Repair broken homes, supply relief goods, and care for traumatized people; these are the plans for the Lutheran World Federation (LWF) work in Kharkiv, Ukraine. On 11 March 2023, LWF Ukraine country representative Mark Mullan and LWF Ukraine response coordinator Josef Pfattner, together with Bishop Pavlo Shvarts of the German Evangelical Church of Ukraine (GELCU), an LWF member church, met with the mayor of Kharkiv, Mr. Igor Terekhov, to discuss the needs and possible interventions by LWF.

Igor Terekhov, mayor of Kharkiv (left), and LWF country Representative Mark Mullan, discuss the possible work in Kharkiv. Photo: Mayor of Kharkiv office

LWF plans to open an office in Kharkiv and shift its humanitarian work towards the frontline city in the East. The city is the second largest in Ukraine and located only 40 kilometers from the border with the Russian Federation. “In Kharkiv, you see the full destruction of the war,” Mullan said. “The needs are massive.” LWF already supports heating points in the city, where people can warm up, have a hot meal and charge their devices. Bishop Shvarts also has his office in Kharkiv. The humanitarian work of the Lutheran congregations in Ukraine and LWF World Service complement each other, Pfattner says.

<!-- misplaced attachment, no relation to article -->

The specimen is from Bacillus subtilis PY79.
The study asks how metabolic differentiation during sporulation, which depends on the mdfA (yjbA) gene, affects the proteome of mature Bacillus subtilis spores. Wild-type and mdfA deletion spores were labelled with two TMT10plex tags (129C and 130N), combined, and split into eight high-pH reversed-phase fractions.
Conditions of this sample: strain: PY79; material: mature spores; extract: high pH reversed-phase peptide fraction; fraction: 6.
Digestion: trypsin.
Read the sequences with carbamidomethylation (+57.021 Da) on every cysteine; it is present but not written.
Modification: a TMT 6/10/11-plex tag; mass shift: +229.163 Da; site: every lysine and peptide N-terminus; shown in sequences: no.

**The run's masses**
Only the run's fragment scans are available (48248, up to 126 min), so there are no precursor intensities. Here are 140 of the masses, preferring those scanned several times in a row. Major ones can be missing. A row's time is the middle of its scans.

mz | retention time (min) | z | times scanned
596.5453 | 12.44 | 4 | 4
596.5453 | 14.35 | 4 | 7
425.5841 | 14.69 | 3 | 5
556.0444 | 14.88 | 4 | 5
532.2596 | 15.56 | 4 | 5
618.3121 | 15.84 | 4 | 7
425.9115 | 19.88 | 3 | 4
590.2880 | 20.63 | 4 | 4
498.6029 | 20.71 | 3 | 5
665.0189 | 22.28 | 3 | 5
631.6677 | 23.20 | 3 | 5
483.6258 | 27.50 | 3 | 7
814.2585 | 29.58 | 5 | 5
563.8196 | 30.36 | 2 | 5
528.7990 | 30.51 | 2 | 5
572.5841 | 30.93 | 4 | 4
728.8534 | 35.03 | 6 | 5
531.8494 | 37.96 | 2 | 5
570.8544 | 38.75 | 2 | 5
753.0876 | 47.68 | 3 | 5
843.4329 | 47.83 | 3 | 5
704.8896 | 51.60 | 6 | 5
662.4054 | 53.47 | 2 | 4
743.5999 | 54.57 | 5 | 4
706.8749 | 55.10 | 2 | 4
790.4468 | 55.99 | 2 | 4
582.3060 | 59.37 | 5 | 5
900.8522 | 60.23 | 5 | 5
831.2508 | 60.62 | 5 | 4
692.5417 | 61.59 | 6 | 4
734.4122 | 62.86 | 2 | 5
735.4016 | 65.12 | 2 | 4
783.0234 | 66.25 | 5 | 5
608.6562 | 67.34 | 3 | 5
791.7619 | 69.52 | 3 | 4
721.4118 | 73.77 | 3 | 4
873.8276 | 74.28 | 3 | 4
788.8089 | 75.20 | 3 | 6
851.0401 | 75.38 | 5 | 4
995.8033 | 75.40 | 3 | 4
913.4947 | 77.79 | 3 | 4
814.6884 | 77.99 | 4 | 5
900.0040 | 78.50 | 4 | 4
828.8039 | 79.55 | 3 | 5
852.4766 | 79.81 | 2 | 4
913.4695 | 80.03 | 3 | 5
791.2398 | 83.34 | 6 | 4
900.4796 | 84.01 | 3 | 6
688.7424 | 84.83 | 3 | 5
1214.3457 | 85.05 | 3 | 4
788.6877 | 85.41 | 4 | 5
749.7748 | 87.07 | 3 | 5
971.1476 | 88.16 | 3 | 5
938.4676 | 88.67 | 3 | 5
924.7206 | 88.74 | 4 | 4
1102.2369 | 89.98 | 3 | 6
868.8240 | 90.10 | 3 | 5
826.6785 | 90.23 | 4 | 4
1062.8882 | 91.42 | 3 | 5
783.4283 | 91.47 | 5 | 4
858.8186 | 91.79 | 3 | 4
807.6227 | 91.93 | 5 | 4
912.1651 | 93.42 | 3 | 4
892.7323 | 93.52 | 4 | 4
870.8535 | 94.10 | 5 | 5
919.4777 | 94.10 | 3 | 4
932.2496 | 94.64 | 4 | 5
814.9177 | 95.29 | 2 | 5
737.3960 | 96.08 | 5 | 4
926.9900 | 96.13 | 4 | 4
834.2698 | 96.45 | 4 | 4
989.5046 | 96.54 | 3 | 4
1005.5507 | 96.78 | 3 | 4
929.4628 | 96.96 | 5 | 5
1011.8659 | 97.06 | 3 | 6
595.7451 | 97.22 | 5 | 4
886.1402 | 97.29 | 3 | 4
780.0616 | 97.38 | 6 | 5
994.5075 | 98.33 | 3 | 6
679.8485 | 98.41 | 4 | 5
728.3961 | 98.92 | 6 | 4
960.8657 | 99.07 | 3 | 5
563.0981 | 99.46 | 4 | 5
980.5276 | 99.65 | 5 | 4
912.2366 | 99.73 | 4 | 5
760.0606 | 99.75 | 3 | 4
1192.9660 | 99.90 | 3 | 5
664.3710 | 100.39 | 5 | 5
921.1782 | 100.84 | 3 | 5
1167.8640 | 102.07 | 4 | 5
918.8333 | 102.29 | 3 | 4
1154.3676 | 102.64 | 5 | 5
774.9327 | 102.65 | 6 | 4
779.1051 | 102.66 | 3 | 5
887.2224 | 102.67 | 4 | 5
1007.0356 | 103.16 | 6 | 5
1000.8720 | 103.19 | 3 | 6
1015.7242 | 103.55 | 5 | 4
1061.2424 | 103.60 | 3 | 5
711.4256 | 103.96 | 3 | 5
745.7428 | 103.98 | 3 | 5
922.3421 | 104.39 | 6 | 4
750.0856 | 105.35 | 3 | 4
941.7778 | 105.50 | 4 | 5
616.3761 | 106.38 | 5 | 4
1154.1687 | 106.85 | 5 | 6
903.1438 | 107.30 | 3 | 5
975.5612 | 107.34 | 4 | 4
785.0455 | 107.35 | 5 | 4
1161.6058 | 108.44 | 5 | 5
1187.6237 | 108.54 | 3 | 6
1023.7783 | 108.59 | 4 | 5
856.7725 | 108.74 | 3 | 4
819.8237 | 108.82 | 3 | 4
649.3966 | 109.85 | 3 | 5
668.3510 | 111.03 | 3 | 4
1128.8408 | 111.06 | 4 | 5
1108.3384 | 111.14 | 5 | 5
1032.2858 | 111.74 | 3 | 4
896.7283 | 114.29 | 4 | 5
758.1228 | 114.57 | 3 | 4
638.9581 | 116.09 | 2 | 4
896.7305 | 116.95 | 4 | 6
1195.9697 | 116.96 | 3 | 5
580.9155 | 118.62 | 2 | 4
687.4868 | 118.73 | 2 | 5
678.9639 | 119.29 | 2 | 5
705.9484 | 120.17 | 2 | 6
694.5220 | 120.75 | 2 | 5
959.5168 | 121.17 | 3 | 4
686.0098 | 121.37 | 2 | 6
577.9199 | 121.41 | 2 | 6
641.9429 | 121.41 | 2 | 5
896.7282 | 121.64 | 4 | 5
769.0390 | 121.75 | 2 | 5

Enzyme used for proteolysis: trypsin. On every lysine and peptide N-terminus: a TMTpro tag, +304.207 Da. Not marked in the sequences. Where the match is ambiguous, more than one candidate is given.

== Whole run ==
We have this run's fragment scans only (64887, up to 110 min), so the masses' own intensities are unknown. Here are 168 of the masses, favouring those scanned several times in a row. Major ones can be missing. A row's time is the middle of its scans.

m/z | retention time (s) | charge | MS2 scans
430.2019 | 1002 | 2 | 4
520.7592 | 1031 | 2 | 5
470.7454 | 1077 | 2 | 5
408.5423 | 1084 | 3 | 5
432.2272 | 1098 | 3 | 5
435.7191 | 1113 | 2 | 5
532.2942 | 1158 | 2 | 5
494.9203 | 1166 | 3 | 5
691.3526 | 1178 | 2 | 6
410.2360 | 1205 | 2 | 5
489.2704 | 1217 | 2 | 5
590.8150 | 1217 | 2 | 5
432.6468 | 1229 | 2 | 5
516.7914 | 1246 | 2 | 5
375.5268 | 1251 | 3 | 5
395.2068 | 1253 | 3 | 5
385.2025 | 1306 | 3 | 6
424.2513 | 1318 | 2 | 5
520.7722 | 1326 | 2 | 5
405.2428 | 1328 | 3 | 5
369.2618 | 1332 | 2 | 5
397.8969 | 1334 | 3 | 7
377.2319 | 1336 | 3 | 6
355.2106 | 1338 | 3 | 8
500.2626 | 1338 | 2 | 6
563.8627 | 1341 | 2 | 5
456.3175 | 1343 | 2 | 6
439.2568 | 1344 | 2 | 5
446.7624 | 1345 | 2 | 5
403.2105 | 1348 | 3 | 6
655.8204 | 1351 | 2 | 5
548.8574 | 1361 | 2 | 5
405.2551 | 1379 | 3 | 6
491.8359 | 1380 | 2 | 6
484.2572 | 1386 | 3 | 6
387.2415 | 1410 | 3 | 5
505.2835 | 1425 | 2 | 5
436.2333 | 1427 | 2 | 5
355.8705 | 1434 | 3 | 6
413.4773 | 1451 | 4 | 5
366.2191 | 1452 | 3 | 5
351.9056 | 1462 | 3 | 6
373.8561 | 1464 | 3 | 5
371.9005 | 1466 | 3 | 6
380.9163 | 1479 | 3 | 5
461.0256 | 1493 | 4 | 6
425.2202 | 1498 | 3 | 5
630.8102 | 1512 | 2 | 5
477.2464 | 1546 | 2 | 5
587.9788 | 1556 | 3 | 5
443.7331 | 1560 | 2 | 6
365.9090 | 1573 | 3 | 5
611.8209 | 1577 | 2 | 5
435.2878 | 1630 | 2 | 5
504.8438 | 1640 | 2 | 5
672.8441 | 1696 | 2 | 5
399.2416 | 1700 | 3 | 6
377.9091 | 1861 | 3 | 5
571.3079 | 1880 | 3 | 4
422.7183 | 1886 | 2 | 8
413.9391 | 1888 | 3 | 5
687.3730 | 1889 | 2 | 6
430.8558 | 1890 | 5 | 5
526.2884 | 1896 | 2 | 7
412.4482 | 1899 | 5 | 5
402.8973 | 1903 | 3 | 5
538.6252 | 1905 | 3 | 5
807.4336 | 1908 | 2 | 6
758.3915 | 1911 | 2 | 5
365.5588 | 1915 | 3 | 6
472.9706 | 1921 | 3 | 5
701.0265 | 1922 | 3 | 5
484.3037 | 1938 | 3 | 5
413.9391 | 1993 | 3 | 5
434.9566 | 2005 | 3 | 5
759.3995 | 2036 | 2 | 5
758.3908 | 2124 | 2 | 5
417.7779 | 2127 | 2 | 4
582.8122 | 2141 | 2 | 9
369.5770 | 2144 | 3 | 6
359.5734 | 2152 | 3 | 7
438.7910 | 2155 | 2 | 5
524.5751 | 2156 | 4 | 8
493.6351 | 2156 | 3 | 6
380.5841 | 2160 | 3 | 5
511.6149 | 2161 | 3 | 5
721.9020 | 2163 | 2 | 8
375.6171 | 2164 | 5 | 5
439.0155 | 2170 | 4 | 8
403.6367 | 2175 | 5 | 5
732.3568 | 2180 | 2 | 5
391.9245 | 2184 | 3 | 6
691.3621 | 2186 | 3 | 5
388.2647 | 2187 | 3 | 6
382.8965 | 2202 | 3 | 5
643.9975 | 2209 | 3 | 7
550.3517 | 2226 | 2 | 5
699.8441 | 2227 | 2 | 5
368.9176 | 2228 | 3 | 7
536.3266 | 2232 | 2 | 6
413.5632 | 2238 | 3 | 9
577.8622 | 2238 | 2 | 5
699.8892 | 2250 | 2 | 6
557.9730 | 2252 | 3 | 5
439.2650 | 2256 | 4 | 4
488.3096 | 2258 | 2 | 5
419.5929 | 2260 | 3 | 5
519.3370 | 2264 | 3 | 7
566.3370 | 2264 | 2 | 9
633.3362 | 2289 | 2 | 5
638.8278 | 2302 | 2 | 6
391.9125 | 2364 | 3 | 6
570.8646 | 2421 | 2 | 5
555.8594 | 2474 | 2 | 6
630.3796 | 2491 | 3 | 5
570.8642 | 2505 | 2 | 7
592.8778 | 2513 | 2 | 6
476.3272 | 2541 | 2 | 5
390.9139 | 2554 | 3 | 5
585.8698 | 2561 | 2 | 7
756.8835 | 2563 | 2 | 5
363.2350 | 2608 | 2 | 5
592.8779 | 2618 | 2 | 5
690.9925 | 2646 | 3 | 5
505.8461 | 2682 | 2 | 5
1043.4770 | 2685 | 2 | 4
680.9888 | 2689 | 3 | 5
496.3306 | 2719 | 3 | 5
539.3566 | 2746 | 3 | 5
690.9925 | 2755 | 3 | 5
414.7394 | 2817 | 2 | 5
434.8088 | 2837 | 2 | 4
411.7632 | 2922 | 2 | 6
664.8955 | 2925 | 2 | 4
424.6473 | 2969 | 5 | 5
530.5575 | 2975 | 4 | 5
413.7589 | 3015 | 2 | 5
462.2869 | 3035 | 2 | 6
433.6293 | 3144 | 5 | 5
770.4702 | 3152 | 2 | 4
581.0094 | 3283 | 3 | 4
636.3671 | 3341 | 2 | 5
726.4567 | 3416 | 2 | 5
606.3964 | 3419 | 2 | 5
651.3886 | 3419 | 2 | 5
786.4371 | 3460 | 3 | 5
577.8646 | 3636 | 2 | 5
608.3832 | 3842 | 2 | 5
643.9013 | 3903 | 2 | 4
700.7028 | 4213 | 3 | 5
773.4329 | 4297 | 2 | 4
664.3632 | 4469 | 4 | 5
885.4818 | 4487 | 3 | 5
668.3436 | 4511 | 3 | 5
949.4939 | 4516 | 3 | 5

LWF met with local partners and the mayor of Kharkiv, Mr. Igor Terekhov. “During the first year of the war, Kharkiv suffered significant destruction. Another shelling of energy infrastructure facilities left the entire metropolis without electricity just yesterday,” said Terekhov about the situation in Kharkiv. 

The mayor asked LWF to support the renovation of apartments so that people could return to their homes. In addition to 1.8 million inhabitants, Kharkiv hosts half a million internally displaced people and there are 100 centers in Kharkiv alone to support them/for them.

The LWF delegation also visited the Youth Council of Kharkiv, a local implementing partner, to see some of the most destroyed parts of the city. In addition, the LWF team is looking into possible psychosocial support and livelihood work in the long term. “More than 1000 businesses closed in Kharkiv in the past year; unemployment is very high,” Mullan said. “Many people had a business before the war and would only need help to get it back up and running.”

LWF/C. Kästner-Meyer Source